Utah reports more than 500 more new cases of COVID-19

Intermountain Healthcare takes part in trial to test treatments for ‘the sickest of the sick’ from the virus.

(Leah Hogsten | The Salt Lake Tribune) A vial of saline and the Pfizer COVID19 vaccine at the Woods Cross High School pop-up clinic by Nomi Health, April 27, 2021. County and regional health districts are setting up vaccination clinics in high schools, to get the COVID-19 vaccine to 16- and 17-year-olds.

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On the same day that Utah passed the 900,000 mark for people fully vaccinated against COVID-19, the state also reported 518 new cases of the coronavirus and four more deaths.

That’s the second day in a row the number of new cases has exceeded 500, and the most deaths in a single day in a month. The Utah Department of Health last reported four deaths on March 27.

Roughly 39% of eligible Utahns age 16 and older have been fully vaccinated against COVID-19, receiving either both doses of the Moderna or Pfizer vaccines or the one-dose Johnson & Johnson vaccine. (That’s based on the U.S. Census Bureau’s 2019 estimate of Utah’s population.)

Vaccine doses administered in past day/total doses administered • 24,712 / 2,097,937.

Utahns fully vaccinated • 905,863.

Cases reported in past day • 518.

Deaths reported in past day • Four.

Utah County reported two deaths: A man and a woman, each between the ages of 65 and 84.

A man 65-84 died in Davis County, and a man 45-64 died in Weber County.

Tests reported in past day • 7,116 people were tested for the first time. A total of 16,703 people were tested.

Hospitalizations reported in past day • 141. That’s up four from Tuesday. Of those currently hospitalized, 59 are in intensive care units, one fewer than on Tuesday.

Percentage of positive tests • Under the state’s original method, the rate is 7.3%. That’s higher than the seven-day average of 6.4%.

The state’s new method counts all test results, including repeated tests of the same individual. Wednesday’s rate was 3.1%, higher than the seven-day average of 3.4%.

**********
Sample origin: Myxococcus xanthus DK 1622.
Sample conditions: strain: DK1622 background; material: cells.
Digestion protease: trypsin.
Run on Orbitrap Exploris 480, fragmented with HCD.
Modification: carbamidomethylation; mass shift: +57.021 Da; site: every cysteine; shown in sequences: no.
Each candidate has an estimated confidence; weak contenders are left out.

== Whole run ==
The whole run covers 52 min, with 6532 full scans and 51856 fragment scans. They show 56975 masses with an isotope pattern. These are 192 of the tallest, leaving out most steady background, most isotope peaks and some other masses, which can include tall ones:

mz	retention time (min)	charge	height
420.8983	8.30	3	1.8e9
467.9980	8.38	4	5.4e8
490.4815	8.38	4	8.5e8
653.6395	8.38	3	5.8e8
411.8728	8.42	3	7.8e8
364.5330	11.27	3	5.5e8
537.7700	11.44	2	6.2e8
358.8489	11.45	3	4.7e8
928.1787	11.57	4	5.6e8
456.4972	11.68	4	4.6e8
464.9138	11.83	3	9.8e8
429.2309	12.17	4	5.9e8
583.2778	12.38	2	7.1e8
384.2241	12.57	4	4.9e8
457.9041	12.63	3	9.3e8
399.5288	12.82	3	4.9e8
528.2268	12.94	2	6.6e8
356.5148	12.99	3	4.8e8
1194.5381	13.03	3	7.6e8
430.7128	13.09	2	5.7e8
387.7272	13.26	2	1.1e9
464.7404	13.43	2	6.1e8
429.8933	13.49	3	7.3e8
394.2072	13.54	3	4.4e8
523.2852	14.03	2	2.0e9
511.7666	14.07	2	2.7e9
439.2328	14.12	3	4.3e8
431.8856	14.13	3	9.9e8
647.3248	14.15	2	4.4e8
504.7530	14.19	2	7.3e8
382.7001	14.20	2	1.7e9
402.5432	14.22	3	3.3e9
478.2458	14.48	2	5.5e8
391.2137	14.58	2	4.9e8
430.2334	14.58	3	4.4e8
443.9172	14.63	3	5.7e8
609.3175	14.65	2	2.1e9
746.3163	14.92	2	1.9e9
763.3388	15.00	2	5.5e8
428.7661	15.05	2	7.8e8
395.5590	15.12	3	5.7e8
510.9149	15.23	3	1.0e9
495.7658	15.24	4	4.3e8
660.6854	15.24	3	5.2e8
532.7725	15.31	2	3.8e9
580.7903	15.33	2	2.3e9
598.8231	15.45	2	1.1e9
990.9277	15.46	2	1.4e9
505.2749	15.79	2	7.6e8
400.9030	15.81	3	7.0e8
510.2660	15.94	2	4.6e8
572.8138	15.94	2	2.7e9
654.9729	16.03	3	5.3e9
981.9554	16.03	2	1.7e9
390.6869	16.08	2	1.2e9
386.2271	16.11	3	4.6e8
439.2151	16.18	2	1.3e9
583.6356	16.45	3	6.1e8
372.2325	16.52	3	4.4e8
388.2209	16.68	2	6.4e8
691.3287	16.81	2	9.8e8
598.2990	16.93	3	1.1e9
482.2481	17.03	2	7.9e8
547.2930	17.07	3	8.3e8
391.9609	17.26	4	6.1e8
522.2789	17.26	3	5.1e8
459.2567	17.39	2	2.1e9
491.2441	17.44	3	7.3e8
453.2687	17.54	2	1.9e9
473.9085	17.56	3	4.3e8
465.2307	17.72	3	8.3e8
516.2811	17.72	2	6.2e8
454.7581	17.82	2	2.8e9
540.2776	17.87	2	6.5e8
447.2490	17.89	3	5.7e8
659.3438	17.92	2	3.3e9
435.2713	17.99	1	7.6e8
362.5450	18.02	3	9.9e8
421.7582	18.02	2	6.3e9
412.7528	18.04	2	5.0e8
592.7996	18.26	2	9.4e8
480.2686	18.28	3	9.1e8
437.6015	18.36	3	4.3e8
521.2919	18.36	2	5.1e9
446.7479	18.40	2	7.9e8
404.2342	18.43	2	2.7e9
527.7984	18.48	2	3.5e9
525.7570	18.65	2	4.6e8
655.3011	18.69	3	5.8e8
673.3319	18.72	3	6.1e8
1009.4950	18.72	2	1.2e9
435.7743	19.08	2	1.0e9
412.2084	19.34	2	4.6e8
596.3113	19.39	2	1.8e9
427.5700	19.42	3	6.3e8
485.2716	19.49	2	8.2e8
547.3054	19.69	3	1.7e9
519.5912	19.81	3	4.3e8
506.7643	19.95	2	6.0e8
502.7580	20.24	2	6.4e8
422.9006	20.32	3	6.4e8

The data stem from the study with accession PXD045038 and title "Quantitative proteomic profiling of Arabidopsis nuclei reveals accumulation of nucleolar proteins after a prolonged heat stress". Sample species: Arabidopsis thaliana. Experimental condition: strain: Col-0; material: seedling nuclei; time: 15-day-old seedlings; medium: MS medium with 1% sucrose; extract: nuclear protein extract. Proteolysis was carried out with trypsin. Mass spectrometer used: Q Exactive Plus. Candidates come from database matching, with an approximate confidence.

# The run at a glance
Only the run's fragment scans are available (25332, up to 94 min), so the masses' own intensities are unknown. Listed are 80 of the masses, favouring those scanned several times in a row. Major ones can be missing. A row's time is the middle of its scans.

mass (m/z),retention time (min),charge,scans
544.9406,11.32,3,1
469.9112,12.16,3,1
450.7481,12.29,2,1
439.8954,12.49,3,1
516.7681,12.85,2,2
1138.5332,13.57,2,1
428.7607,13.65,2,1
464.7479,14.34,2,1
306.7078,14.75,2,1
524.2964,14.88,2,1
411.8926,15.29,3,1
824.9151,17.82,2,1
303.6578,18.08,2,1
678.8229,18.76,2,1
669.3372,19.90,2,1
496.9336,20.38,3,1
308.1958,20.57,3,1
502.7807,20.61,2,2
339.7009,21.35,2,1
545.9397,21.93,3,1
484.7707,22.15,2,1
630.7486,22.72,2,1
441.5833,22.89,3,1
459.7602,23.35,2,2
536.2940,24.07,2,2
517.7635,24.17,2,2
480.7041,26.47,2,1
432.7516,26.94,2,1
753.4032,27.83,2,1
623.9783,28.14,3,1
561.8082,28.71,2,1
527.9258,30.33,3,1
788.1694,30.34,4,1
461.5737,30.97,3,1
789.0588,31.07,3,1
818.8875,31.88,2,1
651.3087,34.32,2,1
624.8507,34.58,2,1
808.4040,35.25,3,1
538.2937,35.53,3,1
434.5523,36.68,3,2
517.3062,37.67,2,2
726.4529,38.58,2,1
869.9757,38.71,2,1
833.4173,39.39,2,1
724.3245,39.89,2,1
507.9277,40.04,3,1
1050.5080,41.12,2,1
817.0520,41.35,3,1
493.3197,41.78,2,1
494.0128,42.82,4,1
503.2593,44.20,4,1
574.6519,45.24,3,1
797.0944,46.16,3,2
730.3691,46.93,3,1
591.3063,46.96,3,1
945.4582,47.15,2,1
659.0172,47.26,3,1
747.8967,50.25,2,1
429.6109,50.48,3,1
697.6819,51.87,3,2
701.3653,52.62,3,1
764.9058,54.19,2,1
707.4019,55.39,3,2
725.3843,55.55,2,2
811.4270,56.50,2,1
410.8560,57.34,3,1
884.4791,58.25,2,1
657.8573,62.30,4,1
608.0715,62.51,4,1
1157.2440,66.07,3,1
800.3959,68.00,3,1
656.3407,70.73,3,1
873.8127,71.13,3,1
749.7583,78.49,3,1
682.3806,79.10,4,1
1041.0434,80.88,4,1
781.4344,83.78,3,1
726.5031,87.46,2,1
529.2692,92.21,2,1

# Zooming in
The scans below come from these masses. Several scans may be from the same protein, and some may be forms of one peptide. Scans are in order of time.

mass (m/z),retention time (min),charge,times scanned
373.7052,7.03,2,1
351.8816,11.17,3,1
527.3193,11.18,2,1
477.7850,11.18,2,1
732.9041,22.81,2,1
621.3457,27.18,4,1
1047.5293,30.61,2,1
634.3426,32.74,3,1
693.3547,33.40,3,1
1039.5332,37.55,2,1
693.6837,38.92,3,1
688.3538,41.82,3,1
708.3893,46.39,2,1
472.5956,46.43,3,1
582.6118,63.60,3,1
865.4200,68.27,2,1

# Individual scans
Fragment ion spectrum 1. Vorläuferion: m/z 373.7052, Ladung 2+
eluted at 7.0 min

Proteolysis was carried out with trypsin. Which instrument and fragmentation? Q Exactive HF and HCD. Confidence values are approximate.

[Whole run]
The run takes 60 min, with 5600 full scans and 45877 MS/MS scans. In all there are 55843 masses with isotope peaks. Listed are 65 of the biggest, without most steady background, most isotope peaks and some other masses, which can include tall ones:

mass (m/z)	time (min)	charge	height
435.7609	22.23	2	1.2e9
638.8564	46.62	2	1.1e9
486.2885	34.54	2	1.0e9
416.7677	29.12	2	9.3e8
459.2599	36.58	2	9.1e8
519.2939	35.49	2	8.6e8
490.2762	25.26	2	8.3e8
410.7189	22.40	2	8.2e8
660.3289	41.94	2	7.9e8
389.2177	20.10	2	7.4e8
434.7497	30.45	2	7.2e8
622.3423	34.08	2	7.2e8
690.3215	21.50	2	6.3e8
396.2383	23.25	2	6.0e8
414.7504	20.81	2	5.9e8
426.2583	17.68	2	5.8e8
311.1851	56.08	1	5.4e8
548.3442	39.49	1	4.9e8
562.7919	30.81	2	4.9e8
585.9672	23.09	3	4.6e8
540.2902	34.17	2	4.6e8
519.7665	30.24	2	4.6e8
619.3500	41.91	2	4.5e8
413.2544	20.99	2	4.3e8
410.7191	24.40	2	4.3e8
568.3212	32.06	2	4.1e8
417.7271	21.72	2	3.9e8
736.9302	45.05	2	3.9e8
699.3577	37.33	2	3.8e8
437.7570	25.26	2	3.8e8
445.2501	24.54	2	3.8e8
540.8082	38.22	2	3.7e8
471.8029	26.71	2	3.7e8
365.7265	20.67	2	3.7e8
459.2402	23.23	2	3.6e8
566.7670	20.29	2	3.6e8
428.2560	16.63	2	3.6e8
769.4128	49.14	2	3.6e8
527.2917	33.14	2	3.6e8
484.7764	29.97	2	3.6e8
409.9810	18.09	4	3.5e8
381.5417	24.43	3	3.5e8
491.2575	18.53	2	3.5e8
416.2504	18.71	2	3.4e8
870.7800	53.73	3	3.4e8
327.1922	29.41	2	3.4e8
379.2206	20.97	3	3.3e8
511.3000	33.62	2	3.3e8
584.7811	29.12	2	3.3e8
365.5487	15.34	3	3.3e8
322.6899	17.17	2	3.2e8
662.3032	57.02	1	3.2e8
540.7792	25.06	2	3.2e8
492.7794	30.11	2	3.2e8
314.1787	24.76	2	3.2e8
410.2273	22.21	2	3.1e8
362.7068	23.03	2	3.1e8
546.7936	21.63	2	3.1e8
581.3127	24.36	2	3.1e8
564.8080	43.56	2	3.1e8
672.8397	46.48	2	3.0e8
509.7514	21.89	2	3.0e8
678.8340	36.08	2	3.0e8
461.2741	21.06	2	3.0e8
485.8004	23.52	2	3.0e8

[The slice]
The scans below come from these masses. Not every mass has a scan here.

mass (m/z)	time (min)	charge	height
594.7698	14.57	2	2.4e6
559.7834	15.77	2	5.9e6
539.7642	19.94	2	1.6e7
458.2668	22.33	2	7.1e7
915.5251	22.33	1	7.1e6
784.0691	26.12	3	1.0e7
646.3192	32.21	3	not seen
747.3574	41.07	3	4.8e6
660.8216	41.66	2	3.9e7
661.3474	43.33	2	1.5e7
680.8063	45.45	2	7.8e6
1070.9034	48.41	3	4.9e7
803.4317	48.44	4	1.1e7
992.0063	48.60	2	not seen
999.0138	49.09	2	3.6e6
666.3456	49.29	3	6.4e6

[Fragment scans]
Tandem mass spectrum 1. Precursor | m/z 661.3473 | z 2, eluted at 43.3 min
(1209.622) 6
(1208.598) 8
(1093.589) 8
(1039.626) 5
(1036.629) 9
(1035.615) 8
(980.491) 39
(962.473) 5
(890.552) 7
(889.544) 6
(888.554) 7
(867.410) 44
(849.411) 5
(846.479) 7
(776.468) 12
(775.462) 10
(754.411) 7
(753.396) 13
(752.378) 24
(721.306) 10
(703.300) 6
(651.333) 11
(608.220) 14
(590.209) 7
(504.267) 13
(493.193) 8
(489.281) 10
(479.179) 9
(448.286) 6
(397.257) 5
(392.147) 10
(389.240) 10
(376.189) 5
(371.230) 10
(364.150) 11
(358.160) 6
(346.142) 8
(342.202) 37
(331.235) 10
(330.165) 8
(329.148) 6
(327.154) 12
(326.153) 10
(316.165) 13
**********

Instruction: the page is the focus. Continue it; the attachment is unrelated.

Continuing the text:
[Read more: Utah is changing how it measures the rate of positive COVID-19 tests. Here’s what that means.]

Totals to date • 396,522 cases; 2,190 deaths; 16,129 hospitalizations; 2,545,363 people tested.

Also on Wednesday, Intermountain Healthcare announced it was taking part in a global clinical trial to investigate two drugs for people suffering the most severe respiratory illness caused by COVID-19.

The trial, part of a study by the National Institutes of Health that’s taking place at hospitals and research centers around the world, aims to test the safety and effectiveness of two drugs for people who suffer from acute respiratory distress syndrome, or ARDS.

ARDS causes lung tissue to become severely inflamed, making it harder for patients to keep sufficient oxygen in their blood. It’s “primarily the way people die when they get COVID,” said Dr. Samuel Brown, medical director of critical care and pulmonary research at Intermountain Healthcare — and a principal investigator of the ACTIV-3 Critical Care study.

Between 20% and 40% of COVID-19 patients who get ARDS die from it, Brown said, and those who survive will deal with a disability from it for the rest of their lives.

While the last year of the pandemic has led doctors to many treatments for patients with COVID-19, Brown said, “We’ve had a struggle finding therapies for the sickest of the sick.”

The ACTIV-3 study is looking at two drugs: aviptadil acetate, known commercially as Zyesami, a synthetic version of a hormone which appears to have effects that protect the lungs and reduce inflammation; and the antiviral treatment remdesivir, also known as Veklury, which became controversial last fall when President Donald Trump received it while he was hospitalized with COVID-19.

Patients in the trial will be randomly assigned either Zyesami, remdesivir, both, or a placebo. Brown said the trial will begin with 40 patients at a dozen sites — including Intermountain Medical Center in Murray and University of Utah Hospital in Salt Lake City — and, if the study is found to be safe, will expand to 80 locations.

It could take months, Brown said, to see results from the trial — particularly as the number of hospitalizations from COVID-19 remains low, compared to the statistical peaks seen this winter.